"Those of us who grew up coloring remember the cardinal rule: stay inside the lines. But those who pick up the Patterns of the Universe by and coloring book have to stay in the sines (and cosines and tangents)." continues WIRED.
|“The more you zoom in on the shape, the more the spirals repeat themselves,” Bellos adds. |
Edmund Harriss/courtesy The Experiment
The book, a collaboration between Guardian writer Alex Bellos and artist Edmund Harriss, is meant to inject some braininess into the relatively simple act of coloring, while not sacrificing the chance it gives your brain to decompress.
“The images in the book are gorgeous. They are also designed to give insight and illumination,” says Bellos. “Coloring in—itself a meditative experience—seemed like the perfect way to introduce the eternal truths and abstract perfection of the mathematical world.”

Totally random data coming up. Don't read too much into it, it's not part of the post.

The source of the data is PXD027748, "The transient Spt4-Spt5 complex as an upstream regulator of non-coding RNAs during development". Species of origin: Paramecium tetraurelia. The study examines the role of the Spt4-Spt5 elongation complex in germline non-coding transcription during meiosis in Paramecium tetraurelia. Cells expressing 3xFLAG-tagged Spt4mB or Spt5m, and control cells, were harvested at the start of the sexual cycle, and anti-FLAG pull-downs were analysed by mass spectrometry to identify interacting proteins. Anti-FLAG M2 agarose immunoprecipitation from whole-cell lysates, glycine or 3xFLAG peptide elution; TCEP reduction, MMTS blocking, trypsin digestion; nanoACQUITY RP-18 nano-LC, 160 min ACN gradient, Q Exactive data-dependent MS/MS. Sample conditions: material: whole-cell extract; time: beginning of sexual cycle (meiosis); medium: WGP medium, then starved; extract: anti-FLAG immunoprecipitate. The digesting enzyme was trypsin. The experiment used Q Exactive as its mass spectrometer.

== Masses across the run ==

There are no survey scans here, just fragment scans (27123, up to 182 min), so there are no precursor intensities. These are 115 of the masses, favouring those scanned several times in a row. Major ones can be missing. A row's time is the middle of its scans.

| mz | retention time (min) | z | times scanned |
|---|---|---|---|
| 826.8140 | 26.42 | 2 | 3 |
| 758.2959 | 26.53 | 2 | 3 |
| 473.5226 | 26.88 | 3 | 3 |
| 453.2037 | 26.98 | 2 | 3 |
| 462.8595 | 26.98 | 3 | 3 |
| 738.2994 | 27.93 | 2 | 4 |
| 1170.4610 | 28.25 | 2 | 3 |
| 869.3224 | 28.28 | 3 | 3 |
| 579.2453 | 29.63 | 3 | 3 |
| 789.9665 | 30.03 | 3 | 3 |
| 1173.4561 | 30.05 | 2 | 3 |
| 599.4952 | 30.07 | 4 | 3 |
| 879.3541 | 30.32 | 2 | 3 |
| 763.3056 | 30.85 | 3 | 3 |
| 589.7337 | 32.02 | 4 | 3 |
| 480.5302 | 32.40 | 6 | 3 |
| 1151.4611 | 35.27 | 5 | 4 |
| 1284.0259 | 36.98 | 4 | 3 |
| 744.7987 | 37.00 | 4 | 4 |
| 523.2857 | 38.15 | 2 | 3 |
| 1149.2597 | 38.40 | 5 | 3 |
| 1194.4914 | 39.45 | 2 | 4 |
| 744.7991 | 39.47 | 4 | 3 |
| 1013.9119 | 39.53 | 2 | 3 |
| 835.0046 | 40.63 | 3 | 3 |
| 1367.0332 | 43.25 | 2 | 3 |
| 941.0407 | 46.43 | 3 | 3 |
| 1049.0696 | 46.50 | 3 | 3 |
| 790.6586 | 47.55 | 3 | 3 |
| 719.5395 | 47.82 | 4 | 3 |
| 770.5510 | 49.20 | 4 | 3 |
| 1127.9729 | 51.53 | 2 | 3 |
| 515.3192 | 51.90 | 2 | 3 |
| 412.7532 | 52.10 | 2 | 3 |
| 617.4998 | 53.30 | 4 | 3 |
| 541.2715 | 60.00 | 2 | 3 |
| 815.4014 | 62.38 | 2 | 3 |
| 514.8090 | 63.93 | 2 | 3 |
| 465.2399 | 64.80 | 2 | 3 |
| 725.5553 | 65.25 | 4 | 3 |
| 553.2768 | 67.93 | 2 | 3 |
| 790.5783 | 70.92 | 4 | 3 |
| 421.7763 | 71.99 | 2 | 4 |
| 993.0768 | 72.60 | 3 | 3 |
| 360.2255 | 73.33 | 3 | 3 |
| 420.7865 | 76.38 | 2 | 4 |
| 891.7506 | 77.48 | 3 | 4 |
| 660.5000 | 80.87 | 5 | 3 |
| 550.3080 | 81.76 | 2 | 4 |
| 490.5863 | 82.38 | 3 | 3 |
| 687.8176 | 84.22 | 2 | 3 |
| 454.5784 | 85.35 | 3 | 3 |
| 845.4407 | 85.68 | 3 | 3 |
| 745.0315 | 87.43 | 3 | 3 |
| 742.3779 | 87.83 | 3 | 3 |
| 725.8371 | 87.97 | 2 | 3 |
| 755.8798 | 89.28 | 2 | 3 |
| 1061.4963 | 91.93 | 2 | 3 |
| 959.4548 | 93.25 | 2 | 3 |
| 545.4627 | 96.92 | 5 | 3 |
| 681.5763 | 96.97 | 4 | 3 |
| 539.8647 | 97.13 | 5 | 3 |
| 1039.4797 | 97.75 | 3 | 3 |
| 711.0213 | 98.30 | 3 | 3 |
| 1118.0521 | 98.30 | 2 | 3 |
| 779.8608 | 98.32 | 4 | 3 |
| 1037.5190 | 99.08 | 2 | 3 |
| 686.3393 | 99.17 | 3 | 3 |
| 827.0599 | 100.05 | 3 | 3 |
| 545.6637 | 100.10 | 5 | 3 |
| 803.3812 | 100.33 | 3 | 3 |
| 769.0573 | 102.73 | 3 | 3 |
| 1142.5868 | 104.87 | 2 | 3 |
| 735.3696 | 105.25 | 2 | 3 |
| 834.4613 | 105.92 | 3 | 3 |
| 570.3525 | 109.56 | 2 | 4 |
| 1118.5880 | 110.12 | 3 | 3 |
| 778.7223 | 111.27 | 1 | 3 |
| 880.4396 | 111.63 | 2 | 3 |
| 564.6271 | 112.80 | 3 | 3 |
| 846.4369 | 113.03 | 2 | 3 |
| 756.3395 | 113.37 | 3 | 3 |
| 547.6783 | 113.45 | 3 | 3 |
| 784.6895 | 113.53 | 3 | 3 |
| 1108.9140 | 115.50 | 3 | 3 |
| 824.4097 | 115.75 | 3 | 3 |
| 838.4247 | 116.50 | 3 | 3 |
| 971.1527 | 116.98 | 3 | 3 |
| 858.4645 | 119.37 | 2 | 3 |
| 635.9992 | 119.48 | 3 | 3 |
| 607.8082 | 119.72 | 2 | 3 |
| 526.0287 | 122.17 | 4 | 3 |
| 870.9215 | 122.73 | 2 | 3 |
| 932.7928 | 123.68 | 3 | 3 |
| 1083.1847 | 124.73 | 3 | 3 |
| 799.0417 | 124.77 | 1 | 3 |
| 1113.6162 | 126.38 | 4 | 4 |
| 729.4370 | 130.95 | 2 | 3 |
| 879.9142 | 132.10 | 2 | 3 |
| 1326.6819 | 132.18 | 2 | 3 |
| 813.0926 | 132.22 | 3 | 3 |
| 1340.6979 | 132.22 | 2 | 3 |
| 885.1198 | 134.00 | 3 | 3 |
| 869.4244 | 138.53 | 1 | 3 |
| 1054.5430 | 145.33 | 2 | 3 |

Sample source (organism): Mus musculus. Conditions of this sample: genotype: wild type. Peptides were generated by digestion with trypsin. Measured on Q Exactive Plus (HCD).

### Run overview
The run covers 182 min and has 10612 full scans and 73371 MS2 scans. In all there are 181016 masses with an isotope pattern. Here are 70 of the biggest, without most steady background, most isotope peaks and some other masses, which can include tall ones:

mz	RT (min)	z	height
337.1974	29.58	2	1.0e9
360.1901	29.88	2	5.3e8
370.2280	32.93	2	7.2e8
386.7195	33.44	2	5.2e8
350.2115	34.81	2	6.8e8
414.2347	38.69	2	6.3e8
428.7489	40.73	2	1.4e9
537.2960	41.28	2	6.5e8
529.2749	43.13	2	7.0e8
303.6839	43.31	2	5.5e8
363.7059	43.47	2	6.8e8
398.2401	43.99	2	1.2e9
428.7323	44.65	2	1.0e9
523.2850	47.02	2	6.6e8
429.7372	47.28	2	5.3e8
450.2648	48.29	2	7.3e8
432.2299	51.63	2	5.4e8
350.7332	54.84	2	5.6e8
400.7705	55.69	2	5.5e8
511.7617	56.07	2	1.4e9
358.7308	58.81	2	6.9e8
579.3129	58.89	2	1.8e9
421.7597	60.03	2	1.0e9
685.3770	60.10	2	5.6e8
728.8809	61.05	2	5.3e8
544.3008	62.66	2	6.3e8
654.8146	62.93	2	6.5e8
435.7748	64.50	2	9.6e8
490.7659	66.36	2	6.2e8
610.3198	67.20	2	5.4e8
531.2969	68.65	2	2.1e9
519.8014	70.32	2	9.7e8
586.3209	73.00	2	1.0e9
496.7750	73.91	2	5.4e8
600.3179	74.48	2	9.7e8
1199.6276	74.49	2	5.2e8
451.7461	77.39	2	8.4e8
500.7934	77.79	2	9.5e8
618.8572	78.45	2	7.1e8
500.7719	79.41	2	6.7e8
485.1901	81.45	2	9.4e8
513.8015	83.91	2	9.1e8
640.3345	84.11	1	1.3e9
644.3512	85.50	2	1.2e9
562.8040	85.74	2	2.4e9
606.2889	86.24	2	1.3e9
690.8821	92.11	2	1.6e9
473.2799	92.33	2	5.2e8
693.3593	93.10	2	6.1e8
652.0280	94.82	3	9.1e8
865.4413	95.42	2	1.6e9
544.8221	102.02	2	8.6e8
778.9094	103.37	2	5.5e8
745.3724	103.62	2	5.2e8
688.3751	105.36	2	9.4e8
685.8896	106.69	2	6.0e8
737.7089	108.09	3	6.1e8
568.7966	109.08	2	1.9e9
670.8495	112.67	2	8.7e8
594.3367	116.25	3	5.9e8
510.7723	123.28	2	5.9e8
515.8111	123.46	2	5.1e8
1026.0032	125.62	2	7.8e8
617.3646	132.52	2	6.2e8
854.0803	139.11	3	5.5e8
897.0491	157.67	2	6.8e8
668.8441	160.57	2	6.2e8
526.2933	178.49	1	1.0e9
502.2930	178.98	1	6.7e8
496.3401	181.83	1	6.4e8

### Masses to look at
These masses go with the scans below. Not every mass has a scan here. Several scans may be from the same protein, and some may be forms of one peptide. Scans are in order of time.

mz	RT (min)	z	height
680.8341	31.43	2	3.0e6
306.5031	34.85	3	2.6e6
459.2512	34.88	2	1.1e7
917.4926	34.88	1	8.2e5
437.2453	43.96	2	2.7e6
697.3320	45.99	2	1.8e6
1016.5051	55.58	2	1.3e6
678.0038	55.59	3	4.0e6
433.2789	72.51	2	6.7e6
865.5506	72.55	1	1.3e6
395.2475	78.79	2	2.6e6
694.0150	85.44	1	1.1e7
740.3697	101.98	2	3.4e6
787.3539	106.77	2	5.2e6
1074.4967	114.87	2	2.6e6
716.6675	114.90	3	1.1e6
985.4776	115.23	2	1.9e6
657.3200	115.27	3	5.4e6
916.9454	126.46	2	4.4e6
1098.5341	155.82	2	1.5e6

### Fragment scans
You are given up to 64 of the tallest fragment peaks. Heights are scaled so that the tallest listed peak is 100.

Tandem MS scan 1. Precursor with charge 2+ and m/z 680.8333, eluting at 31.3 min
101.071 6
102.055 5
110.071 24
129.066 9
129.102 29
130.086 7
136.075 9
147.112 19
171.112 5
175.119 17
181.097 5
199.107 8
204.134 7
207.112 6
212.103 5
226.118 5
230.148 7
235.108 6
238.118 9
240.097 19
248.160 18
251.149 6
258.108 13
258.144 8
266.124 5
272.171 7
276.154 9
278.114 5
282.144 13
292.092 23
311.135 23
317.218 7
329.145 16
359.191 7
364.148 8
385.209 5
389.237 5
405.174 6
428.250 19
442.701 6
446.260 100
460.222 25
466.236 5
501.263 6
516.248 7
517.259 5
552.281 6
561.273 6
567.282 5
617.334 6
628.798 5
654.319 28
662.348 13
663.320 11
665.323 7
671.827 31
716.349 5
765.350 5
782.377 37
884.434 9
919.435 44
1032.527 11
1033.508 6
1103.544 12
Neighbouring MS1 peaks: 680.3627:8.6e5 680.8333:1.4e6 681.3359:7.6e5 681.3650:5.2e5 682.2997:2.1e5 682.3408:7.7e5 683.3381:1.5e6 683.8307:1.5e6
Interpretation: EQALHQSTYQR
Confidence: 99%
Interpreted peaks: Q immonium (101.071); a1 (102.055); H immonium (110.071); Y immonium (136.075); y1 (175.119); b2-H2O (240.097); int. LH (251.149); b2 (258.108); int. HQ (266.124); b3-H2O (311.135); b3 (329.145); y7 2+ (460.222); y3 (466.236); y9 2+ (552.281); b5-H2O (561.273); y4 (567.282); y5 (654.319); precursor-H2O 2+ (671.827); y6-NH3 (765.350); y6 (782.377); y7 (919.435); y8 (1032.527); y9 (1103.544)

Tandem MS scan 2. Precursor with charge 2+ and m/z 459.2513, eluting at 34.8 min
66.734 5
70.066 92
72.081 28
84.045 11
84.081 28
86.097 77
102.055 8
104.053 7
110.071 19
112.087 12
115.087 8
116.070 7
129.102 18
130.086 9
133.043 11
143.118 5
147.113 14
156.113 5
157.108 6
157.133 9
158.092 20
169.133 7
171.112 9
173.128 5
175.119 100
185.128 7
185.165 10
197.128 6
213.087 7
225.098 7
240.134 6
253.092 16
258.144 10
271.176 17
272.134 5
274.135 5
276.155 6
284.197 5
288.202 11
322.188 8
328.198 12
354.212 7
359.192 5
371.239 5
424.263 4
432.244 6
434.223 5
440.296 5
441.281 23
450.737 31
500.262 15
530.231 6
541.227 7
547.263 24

Patterns of the Universe, out tomorrow, contains 65 different coloring options that let you illustrate everything from fractals to octahedrons. WIRED asked Bellos for his thoughts on some of the best of the bunch.
These Patterns of the Universe reveal their underlying logic as they are filled in, so coloring becomes an act of discovery. Bestselling author Alex Bellos and mathematical illustrator Edmund Harriss include friendly explanations of the math that add to the wonder. Plus, 13 bonus activities at the back of the book invite colorists to help create their own one-of-a-kind designs!